Island of Tenerife: Teide and Puerto de la Cruz

Tenerife - Long Term Travel
Beautiful Tenerife

Tenerife may not be the first place you think of for a holiday exploring the natural world or hiking through spectacular scenery but was one of the first places a good friend of mine ventured to when he quit his job to travel the world. Perhaps the images that float, sunnily, through your mind when you hear the name are those of golden sandy bays and endless turquoise seas. The photographs so beloved of holiday brochures and travel websites alike, displaying page after page of paradise. If, of course, you like beaches.

Tenerife is part of the Canary Islands, and itself the largest island in the archipelago. The Canary Islands, sitting just off the coast of north Africa, are all volcanic islands; they formed millions of years ago from oceanic crust as the Atlantic widened.

Due to their location, the islands are blessed with microclimates that give them very distinctive and interesting characteristics when it comes to their natural vegetation and landscapes. Each island has its own personality, with Lanzarote and Fuerteventura having desert-like landscapes while La Gomera and El Hierro have moist sub-tropical forest. And Tenerife? Tenerife has a diverse landscape of lush vegetation combined with more arid areas, and a climate that varies from hot and sultry to cooler and moister as you ascend the mountain paths.

At the heart of this intriguing diversity, both geographically and metaphorically, lies the volcano of Teide. Teide is Tenerife’s jewel in the crown, although legions of sun-worshippers may disagree. It appears on the island’s coat of arms and finds a special place in the natural consciousness of the Canary Islands. Reaching 7500 m from the ocean floor and almost 4000 m above sea level, Teide is both the highest point anywhere in Spain and the third tallest volcano on a volcanic island in the world.

No two views of Teide are the same. In the midst of this spectacular, desolate landscape of rock and lava are swirling atmospheric currents, giving rise to dramatic backdrops. Explore the mountain and you may discover endemic plant species such as the Teide white broom, Canary Island wallflower and Teide violet. It is little wonder that the area has been designated a UNESCO World Heritage Site.

There are many options for exploring the site, though the summit is restricted to holders of permits, which are free to purchase. Cable cars run from the road almost to the summit. You can also hike up to the upper cable car along a choice of well defined paths; bear in mind that hikes may take four or five hours one way so best to make sure you have some level of fitness!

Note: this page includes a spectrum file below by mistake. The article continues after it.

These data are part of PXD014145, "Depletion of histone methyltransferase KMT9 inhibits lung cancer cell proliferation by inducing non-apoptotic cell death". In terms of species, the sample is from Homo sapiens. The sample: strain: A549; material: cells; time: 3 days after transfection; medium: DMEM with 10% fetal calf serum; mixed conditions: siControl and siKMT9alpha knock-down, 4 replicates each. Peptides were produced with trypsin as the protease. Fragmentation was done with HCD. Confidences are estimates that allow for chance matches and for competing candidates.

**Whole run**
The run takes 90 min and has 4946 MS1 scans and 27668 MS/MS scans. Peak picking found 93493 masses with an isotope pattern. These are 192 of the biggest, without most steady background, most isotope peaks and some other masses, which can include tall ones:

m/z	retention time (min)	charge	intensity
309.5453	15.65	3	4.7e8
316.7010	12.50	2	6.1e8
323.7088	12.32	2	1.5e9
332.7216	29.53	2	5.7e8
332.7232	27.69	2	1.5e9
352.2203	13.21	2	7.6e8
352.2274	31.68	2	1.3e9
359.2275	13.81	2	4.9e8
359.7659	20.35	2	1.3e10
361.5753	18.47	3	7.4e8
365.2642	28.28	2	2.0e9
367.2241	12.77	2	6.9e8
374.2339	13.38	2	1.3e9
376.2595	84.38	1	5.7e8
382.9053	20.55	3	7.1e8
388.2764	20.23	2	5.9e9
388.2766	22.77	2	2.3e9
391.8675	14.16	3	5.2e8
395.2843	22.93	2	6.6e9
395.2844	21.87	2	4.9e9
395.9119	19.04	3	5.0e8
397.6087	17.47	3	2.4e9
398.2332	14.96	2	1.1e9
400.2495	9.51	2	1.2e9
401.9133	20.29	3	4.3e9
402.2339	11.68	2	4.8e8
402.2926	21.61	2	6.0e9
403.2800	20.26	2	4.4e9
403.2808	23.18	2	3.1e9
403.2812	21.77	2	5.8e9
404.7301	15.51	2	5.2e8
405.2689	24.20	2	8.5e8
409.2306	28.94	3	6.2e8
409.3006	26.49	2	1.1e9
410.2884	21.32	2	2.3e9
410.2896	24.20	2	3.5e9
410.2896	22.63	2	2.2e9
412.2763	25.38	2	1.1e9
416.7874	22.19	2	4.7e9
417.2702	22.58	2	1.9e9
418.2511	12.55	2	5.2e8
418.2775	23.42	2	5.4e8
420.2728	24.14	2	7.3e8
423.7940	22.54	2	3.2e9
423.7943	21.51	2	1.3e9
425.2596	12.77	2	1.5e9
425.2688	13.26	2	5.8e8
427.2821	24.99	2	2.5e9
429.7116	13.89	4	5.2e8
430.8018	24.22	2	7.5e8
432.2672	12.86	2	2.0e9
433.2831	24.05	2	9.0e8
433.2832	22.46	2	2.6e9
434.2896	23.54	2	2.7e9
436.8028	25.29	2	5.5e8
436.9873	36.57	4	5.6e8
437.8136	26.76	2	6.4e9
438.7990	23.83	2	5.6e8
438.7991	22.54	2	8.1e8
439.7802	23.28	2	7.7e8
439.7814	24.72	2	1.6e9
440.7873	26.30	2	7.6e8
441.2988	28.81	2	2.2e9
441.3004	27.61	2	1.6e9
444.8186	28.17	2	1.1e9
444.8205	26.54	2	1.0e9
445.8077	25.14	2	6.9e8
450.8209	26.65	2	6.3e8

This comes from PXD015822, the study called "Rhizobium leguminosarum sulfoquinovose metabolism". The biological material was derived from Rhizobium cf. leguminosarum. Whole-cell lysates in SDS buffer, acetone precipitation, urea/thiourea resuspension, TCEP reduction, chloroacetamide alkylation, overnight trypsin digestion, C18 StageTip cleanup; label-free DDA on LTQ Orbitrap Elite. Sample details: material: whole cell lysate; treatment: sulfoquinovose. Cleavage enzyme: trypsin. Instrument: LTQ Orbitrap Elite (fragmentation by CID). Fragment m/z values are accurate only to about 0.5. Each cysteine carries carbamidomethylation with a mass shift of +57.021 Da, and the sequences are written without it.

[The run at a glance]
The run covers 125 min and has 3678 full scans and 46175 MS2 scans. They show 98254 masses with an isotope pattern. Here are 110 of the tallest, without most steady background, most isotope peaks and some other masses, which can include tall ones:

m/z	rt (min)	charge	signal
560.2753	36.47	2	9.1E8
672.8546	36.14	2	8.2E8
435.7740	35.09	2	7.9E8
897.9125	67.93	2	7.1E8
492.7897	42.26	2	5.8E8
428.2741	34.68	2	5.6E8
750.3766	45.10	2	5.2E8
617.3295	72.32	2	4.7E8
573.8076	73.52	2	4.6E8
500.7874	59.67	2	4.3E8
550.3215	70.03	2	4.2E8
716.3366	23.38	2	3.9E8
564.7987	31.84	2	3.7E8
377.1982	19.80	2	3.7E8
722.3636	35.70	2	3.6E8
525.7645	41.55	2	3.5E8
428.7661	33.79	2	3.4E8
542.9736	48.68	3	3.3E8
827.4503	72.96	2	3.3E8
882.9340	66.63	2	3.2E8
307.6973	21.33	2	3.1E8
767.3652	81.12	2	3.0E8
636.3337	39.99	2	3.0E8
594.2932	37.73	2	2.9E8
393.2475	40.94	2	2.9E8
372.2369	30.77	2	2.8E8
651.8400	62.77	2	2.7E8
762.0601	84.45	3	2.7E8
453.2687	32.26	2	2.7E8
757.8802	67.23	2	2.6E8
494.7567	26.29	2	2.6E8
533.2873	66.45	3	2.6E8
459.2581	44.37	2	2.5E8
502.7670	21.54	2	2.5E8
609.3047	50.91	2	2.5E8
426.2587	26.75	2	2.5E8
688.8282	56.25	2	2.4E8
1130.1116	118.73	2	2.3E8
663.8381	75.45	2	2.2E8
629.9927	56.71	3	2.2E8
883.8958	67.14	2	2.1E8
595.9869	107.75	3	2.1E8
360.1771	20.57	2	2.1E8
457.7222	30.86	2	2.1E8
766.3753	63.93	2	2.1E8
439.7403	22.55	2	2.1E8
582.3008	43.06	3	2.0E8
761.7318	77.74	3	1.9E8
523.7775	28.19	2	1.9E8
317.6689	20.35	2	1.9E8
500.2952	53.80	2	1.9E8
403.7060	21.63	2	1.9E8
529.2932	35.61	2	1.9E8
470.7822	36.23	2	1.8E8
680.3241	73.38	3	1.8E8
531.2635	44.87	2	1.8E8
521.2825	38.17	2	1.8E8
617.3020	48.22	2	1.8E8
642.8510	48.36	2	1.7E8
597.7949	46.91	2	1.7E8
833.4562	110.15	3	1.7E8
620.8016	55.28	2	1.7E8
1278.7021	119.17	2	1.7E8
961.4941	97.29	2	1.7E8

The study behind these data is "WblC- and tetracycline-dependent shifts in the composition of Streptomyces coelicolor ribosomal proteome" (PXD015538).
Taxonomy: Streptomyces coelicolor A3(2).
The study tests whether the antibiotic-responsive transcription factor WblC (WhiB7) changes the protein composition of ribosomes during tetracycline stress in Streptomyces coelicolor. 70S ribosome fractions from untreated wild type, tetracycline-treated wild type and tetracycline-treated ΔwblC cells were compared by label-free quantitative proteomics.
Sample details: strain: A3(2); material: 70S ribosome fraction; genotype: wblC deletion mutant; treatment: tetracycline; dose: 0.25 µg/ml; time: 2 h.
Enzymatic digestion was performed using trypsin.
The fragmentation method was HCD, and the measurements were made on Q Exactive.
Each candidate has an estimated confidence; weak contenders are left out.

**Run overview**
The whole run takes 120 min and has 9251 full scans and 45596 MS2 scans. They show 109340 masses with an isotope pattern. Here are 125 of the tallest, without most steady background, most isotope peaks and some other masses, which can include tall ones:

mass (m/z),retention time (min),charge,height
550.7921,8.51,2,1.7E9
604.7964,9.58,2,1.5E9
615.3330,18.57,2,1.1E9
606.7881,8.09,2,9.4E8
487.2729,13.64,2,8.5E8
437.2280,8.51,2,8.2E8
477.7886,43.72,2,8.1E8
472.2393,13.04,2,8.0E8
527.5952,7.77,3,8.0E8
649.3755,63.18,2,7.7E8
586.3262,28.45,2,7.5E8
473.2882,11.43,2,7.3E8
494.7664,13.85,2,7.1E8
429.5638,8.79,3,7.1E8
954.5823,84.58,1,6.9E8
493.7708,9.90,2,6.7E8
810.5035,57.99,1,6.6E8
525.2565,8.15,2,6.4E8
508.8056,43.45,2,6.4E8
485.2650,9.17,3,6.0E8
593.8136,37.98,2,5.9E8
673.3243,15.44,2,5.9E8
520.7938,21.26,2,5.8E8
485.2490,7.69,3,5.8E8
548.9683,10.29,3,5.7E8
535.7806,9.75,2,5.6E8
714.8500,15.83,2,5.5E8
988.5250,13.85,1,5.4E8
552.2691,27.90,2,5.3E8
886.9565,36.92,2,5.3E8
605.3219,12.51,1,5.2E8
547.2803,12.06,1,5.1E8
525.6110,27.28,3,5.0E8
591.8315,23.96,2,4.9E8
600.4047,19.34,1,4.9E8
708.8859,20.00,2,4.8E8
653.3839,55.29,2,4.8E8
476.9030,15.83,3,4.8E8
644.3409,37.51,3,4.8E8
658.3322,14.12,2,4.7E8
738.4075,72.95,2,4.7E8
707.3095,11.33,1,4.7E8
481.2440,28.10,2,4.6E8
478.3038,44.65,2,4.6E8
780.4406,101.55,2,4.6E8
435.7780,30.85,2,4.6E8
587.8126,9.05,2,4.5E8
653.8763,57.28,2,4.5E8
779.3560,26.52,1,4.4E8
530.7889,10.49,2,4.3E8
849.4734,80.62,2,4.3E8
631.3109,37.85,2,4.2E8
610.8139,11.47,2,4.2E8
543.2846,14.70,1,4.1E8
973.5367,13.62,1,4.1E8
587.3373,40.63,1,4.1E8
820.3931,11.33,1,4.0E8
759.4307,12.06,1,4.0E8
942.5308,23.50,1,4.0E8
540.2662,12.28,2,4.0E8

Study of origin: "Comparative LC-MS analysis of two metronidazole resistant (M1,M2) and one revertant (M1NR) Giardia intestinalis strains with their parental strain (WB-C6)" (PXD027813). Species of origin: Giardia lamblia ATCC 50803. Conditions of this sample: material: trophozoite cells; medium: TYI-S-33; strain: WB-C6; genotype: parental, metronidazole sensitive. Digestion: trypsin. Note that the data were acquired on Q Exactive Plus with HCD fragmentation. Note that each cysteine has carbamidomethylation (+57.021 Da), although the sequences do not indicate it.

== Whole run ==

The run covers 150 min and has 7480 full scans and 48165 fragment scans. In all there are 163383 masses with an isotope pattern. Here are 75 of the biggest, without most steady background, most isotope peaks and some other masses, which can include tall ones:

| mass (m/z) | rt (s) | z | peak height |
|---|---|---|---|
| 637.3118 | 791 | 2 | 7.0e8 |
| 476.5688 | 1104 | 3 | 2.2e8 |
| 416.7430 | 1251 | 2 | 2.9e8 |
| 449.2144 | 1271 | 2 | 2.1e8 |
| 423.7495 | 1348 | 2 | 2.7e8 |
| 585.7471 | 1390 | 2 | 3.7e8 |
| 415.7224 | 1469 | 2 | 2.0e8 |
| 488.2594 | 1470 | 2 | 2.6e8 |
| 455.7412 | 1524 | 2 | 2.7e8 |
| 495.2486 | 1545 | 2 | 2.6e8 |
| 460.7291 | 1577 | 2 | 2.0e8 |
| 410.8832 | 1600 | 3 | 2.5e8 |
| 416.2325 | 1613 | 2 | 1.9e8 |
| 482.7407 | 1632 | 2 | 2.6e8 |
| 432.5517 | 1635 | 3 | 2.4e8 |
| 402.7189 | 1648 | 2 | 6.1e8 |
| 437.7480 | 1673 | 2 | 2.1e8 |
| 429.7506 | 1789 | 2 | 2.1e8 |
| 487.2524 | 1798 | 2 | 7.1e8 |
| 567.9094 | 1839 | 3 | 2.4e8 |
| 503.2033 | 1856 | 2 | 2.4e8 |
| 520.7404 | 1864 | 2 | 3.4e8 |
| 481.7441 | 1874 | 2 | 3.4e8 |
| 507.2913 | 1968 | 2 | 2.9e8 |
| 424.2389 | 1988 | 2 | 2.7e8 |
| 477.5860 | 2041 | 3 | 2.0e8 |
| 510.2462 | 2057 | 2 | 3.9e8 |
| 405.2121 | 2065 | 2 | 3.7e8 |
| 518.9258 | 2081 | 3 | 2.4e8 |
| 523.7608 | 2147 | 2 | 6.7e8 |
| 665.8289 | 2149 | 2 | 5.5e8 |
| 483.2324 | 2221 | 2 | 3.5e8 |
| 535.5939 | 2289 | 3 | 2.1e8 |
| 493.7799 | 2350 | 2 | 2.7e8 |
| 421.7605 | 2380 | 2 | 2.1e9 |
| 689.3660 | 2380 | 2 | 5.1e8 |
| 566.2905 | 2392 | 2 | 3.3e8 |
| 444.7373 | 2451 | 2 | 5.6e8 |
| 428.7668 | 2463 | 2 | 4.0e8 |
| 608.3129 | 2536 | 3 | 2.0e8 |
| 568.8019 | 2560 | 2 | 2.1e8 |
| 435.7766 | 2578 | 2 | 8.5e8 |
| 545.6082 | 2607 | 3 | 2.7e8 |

Tenerife - Long Term Travel
Picturesque resorts

To the north, down by the coast where the waves of the Atlantic lap around the island never-endingly, is the town of Puerto de la Cruz. You could be a million miles from Teide here, amongst the hotels, cafes and bars, the beaches and the palms, were it not for the fact that the volcano dominates the skyline to the south. Even here, its stark beauty is the backdrop.

Puerto de la Cruz is an ideal base for exploring Teide, and a friendly, bustling resort in its own right. It has more of a sophisticated yet laid back vibe than many of Tenerife’s more lively, and famous, resorts, such as Playa de las Americas, which makes it an attractive option for those wanting a holiday that combines relaxation with natural pursuits. The beach is stylishly landscaped and the town boasts many upmarket restaurants and boutiques.

If you are simply on a day trip from another resort, it makes a great stopover for lunch or an afternoon wander. Places of interest include Lago Martiánez, a beautiful series of swimming pools with caves, waterfalls and sculptures, and Loro Parque, a park and zoo. There are also many elegant buildings and churches.

Whether you are staying in Puerto de la Cruz and visiting the surrounding area on day trips, or you are staying elsewhere and visiting the resort and/or Teide, car hire makes getting around in Tenerife much easier and quicker. And the sheer diversity of the island means there are always more new and appealing places to discover – whether you are searching for dramatic landscapes, historical curiosities or simply a beautiful golden beach on which to while away a quiet afternoon.

About Author


Hi, I'm Pete, an ex-cubical slave and corporate love monkey currently writing my way around the world. My background is in branding, digital marketing, media and I'm probably about a level 10 at moustaches.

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